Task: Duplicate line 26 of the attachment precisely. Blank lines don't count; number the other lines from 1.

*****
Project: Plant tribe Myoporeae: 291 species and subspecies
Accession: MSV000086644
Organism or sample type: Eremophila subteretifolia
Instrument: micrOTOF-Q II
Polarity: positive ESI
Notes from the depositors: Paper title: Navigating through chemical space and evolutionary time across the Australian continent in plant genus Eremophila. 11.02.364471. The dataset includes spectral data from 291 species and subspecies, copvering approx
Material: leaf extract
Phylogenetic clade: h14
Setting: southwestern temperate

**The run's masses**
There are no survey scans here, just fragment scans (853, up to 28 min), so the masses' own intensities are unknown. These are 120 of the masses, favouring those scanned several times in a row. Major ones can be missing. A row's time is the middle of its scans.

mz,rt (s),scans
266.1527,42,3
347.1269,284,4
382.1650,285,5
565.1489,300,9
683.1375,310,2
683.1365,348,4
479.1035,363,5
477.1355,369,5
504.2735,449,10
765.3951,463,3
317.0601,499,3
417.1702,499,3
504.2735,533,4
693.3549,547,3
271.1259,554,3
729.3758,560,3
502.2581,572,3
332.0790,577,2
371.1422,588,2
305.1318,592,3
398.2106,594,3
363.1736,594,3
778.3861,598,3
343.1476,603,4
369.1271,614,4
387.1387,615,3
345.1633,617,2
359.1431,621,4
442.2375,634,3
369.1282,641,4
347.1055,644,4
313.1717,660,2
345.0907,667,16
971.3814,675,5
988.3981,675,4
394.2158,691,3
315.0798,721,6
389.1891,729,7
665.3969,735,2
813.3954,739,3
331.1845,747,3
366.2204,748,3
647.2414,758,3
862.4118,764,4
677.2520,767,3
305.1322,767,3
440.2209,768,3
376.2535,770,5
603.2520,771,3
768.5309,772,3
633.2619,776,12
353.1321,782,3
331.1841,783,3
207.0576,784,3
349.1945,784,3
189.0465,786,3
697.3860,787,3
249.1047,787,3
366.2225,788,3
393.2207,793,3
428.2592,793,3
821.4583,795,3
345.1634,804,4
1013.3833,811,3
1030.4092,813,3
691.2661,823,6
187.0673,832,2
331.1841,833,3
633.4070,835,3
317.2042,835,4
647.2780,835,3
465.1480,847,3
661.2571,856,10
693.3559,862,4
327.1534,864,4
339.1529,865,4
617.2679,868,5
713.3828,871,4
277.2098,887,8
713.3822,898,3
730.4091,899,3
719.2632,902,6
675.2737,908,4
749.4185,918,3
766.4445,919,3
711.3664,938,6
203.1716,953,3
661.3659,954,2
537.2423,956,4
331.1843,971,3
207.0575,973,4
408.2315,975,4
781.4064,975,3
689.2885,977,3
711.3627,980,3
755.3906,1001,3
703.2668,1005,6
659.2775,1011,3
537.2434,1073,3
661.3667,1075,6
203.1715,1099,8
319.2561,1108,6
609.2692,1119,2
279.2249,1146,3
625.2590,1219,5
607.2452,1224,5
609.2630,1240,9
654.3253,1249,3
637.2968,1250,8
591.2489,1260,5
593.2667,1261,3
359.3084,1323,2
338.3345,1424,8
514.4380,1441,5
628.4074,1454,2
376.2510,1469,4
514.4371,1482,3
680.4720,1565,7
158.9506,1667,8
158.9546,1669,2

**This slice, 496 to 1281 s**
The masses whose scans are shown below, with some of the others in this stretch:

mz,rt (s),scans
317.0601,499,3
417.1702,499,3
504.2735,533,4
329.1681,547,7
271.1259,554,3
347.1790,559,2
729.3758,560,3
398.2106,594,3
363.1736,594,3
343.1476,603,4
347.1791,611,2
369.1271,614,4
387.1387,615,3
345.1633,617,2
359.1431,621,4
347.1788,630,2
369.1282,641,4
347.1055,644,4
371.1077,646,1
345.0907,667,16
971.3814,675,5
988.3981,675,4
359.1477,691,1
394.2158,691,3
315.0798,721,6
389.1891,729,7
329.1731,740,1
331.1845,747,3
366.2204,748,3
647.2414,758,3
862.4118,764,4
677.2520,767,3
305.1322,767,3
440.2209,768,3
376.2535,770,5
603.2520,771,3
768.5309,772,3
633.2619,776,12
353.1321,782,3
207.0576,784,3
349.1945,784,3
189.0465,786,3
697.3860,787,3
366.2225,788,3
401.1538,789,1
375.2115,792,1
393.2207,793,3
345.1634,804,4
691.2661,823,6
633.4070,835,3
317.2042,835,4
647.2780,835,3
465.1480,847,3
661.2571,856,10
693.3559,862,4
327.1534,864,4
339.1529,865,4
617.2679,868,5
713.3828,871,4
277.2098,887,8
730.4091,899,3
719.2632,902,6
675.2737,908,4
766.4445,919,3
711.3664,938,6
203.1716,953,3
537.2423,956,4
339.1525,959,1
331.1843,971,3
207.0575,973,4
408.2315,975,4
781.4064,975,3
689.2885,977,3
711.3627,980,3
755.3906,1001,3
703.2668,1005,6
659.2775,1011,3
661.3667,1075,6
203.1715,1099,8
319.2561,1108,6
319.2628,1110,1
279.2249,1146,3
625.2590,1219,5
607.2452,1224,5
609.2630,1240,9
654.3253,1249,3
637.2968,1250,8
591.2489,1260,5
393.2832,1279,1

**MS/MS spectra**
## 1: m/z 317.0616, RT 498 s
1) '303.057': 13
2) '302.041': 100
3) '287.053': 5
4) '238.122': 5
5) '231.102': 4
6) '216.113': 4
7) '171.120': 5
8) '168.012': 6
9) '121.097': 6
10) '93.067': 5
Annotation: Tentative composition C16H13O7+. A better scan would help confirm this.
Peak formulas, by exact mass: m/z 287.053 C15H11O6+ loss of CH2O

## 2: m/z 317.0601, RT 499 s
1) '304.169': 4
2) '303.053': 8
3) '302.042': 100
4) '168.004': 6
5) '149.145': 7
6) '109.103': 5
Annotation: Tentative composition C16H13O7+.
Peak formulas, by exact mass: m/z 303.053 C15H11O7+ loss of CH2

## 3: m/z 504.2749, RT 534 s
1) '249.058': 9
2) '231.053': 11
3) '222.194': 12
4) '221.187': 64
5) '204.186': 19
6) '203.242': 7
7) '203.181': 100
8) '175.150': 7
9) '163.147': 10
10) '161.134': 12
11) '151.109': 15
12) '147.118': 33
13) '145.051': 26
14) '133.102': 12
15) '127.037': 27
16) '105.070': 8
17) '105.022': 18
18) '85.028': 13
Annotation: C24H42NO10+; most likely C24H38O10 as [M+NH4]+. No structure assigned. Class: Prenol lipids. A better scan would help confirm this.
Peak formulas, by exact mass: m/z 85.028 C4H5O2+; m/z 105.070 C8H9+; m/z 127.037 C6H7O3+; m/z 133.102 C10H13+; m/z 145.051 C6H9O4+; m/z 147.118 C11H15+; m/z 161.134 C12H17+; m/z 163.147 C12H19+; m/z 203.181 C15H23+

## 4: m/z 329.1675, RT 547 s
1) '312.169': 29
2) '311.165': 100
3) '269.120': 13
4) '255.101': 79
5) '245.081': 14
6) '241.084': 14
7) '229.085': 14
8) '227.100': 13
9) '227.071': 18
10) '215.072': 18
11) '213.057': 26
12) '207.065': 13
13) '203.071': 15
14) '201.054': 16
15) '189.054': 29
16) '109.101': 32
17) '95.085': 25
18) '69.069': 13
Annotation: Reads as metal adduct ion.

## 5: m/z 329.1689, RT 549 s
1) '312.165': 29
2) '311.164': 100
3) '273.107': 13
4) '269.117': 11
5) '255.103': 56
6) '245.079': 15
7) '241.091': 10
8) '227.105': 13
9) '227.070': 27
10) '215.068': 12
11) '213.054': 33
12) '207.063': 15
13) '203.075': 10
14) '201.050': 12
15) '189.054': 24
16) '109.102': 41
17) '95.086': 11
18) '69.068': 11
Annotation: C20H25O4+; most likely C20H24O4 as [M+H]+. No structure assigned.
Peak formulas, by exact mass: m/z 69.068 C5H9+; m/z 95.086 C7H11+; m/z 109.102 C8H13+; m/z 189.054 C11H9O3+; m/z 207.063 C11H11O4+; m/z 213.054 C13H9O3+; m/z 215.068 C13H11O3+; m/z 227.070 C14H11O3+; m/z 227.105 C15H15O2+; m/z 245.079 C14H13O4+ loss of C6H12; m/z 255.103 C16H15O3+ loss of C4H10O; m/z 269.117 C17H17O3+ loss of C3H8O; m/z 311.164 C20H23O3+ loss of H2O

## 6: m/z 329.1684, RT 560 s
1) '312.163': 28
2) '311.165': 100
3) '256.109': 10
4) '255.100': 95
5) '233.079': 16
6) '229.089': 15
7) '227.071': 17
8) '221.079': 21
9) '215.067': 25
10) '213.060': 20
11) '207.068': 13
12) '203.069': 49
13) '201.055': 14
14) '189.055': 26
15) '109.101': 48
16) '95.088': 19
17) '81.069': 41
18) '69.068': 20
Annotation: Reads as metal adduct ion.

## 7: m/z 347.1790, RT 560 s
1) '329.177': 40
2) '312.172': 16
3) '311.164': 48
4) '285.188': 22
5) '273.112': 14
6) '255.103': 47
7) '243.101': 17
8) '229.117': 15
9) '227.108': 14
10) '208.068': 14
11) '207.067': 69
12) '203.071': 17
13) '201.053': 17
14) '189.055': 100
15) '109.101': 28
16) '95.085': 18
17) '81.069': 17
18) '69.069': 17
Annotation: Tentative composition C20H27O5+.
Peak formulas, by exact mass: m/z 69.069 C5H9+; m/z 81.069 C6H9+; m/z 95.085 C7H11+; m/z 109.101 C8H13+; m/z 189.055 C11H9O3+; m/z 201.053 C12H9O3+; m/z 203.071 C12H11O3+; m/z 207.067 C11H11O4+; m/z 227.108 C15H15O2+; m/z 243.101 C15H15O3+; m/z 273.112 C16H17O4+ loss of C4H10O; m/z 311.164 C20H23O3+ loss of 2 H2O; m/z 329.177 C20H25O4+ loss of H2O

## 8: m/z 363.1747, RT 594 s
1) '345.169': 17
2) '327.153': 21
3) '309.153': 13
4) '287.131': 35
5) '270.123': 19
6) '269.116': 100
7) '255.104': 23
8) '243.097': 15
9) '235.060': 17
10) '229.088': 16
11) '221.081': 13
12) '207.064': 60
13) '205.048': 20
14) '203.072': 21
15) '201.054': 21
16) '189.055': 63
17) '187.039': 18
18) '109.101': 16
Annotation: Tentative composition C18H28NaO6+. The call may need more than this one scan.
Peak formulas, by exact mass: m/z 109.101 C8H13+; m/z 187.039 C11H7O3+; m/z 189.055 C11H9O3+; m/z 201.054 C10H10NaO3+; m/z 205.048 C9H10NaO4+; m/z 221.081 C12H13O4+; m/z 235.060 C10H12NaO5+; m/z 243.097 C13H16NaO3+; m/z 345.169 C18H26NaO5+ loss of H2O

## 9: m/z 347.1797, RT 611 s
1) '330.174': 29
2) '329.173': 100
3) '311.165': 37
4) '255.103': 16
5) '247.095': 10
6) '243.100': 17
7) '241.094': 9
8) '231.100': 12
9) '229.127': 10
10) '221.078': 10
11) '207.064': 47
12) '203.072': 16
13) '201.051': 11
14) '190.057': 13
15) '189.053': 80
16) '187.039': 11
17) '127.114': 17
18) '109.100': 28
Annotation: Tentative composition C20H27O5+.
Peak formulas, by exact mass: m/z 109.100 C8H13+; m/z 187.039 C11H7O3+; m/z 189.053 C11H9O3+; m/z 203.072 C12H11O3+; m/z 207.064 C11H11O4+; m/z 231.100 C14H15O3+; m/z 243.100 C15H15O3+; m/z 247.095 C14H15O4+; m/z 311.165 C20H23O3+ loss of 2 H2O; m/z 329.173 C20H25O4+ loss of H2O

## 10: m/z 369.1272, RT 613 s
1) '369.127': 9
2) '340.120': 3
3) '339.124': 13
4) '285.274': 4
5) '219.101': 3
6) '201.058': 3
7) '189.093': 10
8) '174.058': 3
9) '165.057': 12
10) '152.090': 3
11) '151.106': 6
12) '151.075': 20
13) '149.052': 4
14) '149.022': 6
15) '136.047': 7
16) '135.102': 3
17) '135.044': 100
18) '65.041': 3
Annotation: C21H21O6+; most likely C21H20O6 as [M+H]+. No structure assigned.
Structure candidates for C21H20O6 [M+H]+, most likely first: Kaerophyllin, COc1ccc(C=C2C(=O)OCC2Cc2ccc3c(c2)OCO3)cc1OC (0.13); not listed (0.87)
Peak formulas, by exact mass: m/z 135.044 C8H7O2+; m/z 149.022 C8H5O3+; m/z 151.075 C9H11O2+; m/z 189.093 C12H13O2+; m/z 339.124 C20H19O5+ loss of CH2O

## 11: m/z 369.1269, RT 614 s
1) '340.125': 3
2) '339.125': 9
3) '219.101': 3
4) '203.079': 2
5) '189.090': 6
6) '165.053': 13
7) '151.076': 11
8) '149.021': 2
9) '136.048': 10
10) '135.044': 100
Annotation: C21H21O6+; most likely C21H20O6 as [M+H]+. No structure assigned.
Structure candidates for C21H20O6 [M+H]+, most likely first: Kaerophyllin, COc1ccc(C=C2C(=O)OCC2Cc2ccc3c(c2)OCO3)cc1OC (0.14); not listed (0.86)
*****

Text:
693.3549,547,3